Migraine affects up to 15 percent of the general population. “A previous cross-sectional study showed an association of migraine with a higher prevalence of magnetic resonance imaging (MRI)-measured ischemic lesions in the brain,” according to background information in the article. White matter hyperintensities are associated with atherosclerotic disease risk factors, increased risk of ischemic stroke, and cognitive decline.
Inge H. Palm-Meinders, M.D., of the Leiden University Medical Center, the Netherlands, and colleagues conducted a study to determine whether women and men with migraine headaches have a higher incidence of brain lesions 9 years after initial MRI, whether migraine frequency was associated with progression of brain lesions, and whether progression of brain lesions was associated with cognitive decline. In a follow-up of the 2000 Cerebral Abnormalities in Migraine, an Epidemiological Risk Analysis cohort, which is a population-based observational study of Dutch participants with migraine and an age- and sex-matched control group, 203 of the 295 participants at the beginning of the study in the migraine group and 83 of 140 in the control group underwent MRI scan in 2009 to identify progression of MRI-measured brain lesions. Comparisons were adjusted for age, sex, hypertension, diabetes, and educational level. The participants in the migraine group were an average of 57 years of age, and 71 percent were women. Those in the control group had an average age of 55 years, and 69 percent were women.
The researchers found that of the 145 women in the migraine group, 112 (77 percent) vs. 33 of 55 women (60 percent) in the control group had progression of deep white matter hyperintensities. Among men, no association was found between migraine with progression of MRI-measured brain lesions. Although migraine was associated with a higher prevalence of infratentorial (an area of the brain) hyperintensities at follow-up, there were no significant associations of migraine with progression of infratentorial hyperintensities or posterior circulation territory infarctlike lesions among women.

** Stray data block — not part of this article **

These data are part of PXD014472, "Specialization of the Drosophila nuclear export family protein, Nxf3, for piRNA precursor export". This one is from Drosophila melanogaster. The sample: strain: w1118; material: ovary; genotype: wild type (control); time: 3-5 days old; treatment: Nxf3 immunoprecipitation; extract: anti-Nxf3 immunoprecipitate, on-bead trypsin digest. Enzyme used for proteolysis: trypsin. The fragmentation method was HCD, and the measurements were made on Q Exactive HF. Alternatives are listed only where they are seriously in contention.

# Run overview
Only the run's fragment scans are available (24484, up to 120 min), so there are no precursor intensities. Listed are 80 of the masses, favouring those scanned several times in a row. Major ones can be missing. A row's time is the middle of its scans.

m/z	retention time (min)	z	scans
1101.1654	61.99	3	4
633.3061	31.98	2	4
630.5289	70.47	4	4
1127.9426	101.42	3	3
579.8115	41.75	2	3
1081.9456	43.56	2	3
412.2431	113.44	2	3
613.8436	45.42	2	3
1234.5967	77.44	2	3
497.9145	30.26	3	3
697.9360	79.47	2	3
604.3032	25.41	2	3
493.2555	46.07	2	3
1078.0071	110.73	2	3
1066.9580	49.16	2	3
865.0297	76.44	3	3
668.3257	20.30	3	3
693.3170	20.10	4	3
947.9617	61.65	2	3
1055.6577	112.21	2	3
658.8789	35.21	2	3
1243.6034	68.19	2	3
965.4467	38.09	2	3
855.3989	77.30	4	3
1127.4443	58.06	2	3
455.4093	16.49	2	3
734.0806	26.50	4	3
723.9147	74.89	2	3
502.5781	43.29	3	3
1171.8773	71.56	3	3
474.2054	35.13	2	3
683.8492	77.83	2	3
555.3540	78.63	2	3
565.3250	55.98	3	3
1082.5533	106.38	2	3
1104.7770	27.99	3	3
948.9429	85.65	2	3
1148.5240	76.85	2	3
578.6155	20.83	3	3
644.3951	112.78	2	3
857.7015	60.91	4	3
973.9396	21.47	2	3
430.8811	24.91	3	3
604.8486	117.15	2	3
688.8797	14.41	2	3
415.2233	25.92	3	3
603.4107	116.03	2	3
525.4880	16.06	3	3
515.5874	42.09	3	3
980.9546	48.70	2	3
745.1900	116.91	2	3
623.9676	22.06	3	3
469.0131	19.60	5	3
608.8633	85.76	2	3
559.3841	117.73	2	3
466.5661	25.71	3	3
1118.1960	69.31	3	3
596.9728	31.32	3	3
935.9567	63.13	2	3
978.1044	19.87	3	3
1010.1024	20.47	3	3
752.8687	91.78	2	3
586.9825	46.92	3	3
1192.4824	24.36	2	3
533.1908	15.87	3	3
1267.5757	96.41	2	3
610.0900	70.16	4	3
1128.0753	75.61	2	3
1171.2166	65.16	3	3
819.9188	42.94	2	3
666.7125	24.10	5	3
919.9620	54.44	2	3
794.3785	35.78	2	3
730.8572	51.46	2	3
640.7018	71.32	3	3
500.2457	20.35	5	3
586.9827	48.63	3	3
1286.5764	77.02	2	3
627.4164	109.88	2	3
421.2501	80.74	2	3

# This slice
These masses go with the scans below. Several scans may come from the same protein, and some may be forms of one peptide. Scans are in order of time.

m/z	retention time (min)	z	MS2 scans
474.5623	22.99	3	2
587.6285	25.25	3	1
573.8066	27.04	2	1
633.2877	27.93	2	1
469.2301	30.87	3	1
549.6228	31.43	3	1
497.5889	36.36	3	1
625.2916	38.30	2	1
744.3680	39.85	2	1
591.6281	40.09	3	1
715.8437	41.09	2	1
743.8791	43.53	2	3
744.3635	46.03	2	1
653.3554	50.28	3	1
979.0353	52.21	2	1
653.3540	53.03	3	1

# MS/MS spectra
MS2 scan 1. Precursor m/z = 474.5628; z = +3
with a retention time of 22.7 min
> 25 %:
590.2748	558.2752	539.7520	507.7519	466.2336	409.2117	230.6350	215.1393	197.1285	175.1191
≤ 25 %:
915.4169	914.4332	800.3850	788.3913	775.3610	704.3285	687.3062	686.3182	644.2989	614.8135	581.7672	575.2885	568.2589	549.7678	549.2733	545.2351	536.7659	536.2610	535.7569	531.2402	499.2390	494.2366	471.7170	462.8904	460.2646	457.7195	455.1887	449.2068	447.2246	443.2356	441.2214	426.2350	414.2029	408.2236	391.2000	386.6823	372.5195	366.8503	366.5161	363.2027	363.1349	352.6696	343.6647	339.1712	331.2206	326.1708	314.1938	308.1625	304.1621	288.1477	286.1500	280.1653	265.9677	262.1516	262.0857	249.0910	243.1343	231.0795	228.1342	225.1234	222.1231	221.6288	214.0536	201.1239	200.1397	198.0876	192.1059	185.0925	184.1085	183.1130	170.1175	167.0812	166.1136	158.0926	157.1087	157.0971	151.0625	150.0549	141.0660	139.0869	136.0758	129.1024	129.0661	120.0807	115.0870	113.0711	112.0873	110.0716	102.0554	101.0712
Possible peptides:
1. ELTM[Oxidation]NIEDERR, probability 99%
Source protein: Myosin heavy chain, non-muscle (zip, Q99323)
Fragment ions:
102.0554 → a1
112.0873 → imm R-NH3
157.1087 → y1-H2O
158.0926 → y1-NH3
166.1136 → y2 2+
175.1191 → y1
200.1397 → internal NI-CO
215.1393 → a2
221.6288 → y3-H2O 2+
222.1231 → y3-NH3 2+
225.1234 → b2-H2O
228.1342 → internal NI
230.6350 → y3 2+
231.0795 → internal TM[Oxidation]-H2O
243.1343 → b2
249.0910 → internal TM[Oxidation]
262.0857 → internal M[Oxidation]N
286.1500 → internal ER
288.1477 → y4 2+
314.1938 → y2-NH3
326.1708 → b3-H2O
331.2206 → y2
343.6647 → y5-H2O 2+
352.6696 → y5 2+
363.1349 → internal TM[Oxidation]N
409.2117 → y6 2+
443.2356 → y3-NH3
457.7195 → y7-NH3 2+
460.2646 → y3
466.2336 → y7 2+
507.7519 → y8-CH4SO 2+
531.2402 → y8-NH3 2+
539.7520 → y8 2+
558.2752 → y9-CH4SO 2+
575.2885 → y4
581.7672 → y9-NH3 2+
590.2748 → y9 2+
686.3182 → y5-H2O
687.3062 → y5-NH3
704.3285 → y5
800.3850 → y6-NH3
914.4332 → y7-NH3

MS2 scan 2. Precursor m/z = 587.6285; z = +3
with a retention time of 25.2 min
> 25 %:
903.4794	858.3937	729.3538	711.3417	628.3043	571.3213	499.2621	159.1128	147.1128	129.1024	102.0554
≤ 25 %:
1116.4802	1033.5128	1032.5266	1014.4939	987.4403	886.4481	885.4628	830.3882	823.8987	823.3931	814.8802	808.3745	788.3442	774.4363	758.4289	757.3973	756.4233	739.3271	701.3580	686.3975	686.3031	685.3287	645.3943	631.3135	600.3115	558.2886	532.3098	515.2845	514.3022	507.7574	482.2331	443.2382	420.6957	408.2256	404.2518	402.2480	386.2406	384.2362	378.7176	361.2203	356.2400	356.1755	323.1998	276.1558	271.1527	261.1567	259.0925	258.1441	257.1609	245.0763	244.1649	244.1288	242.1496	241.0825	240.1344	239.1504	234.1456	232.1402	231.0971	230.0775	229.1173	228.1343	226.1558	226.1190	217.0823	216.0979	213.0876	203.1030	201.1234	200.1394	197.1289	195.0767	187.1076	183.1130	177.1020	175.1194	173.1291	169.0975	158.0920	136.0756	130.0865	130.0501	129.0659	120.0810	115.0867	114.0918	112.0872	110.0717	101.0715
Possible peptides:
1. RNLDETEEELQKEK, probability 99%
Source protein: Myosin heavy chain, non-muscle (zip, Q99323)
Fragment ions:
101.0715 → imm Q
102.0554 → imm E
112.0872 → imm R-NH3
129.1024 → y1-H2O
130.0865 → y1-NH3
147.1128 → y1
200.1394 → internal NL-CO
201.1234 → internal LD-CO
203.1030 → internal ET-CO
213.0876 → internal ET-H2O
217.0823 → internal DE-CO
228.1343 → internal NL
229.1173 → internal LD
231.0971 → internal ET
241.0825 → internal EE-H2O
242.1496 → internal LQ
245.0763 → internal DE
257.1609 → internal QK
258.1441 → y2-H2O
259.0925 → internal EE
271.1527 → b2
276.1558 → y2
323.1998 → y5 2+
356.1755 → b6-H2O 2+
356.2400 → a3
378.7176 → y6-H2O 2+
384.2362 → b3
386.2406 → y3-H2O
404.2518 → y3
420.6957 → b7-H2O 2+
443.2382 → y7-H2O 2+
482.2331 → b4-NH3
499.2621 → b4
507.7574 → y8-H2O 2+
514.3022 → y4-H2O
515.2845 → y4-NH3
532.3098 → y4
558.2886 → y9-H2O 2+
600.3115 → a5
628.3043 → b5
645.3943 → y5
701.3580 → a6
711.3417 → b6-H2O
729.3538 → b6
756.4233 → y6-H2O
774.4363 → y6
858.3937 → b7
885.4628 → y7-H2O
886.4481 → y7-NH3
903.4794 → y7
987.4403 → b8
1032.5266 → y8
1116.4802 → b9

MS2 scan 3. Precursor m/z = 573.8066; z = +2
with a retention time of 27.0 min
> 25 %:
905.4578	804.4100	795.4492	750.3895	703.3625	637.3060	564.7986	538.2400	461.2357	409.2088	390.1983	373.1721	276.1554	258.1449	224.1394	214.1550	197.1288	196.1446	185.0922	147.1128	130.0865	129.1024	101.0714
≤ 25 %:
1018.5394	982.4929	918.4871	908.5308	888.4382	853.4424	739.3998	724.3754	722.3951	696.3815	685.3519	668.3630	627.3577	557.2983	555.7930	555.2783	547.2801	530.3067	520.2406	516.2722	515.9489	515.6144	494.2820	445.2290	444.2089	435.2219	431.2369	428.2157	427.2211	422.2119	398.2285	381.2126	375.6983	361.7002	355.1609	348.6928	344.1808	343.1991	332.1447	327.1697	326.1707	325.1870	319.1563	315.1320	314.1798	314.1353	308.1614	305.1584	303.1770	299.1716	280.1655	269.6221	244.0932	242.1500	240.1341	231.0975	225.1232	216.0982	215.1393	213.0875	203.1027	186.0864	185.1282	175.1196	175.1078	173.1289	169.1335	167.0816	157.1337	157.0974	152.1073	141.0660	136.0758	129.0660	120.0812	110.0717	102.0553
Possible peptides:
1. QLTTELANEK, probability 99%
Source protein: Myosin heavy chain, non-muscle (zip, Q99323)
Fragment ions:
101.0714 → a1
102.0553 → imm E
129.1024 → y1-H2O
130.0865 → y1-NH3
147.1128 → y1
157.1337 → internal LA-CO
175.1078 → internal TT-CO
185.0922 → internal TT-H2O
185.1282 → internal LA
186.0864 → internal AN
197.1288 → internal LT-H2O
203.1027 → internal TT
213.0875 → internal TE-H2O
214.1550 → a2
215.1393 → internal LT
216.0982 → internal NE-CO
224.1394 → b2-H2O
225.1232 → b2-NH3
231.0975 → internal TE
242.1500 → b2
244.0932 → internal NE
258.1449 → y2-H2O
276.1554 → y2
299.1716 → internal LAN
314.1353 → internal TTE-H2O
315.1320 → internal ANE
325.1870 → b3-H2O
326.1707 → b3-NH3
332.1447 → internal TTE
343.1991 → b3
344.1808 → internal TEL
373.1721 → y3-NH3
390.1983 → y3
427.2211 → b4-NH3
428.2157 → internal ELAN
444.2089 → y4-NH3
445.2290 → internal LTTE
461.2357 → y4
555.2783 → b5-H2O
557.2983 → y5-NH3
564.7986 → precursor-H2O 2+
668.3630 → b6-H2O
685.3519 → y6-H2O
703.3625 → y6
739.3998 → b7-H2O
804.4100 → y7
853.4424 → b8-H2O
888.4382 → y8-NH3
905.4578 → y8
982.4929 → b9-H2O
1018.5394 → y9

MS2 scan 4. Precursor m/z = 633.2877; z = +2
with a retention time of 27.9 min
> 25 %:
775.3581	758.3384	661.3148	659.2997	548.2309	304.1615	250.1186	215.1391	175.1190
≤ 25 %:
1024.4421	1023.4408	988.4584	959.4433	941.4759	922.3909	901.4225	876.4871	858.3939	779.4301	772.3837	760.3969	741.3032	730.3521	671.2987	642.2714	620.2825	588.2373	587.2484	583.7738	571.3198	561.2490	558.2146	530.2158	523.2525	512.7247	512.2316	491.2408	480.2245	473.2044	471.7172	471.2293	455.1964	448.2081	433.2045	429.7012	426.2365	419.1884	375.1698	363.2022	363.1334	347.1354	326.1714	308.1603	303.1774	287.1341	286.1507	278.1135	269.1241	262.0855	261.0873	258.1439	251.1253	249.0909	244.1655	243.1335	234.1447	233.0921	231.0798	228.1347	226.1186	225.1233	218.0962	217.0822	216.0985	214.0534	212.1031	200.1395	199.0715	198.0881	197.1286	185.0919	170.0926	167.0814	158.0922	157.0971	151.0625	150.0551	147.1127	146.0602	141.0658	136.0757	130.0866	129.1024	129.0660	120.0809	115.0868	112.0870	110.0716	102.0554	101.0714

“In addition, the number of migraines, frequency of migraines, migraine severity, type of migraine, and migraine therapy were not associated with lesion progression,” the authors write. “Increase in deep white matter hyperintensity volume was not significantly associated with poorer cognitive performance at follow-up.”
“In summary, in a community-based cohort followed up for 9 years, migraine was associated only with a higher incidence of deep white matter brain changes among women. There were no significant associations of migraine with progression of other brain lesions among women, and there were no associations of migraine headache with progression of any brain lesions among men. These findings raise questions about the role of migraine headaches with progression of cerebral vascular changes. The functional implications of MRI brain lesions in women with migraine and their possible relation with ischemia and ischemic stroke warrant further research.”
Editor’s Note: Please see the article for additional information, including other authors, author contributions and affiliations, financial disclosures, funding and support, etc.
Editorial: White Matter Hyperintensities in Migraine - Reason for Optimism
In an accompanying editorial, Deborah I. Friedman, M.D., M.P.H., of the University of Texas Southwestern Medical Center, Dallas, and David W. Dodick, M.D., of the Mayo Clinic, Scottsdale, Ariz., examine the question of how the results of this study can help physicians advise patients with migraine.
“The findings imply that small white matter hyperintensities in most patients with migraine should not be a reason for alarm. However, given the relationship between migraine and several acquired and genetic vasculopathies, it is possible that certain subpopulations of patients with migraine with white matter hyperintensities may be at an increased genetic risk for significant white matter disease and neurological morbidity, including stroke, transient ischemic attack, cognitive impairment, and other neurologic outcomes. Addressing modifiable risk factors for stroke—such as obesity, smoking, hypertension, hypercholesterolemia, and physical inactivity—and avoiding high-dose combined oral contraceptives in women older than 35 years and in those with untreated or poorly controlled vascular risk factors seems prudent. Further research and advances in genetics will provide additional answers.”
Editor’s Note: The authors have completed and submitted the ICMJE Form for Disclosure of Potential Conflicts of Interest and none were reported.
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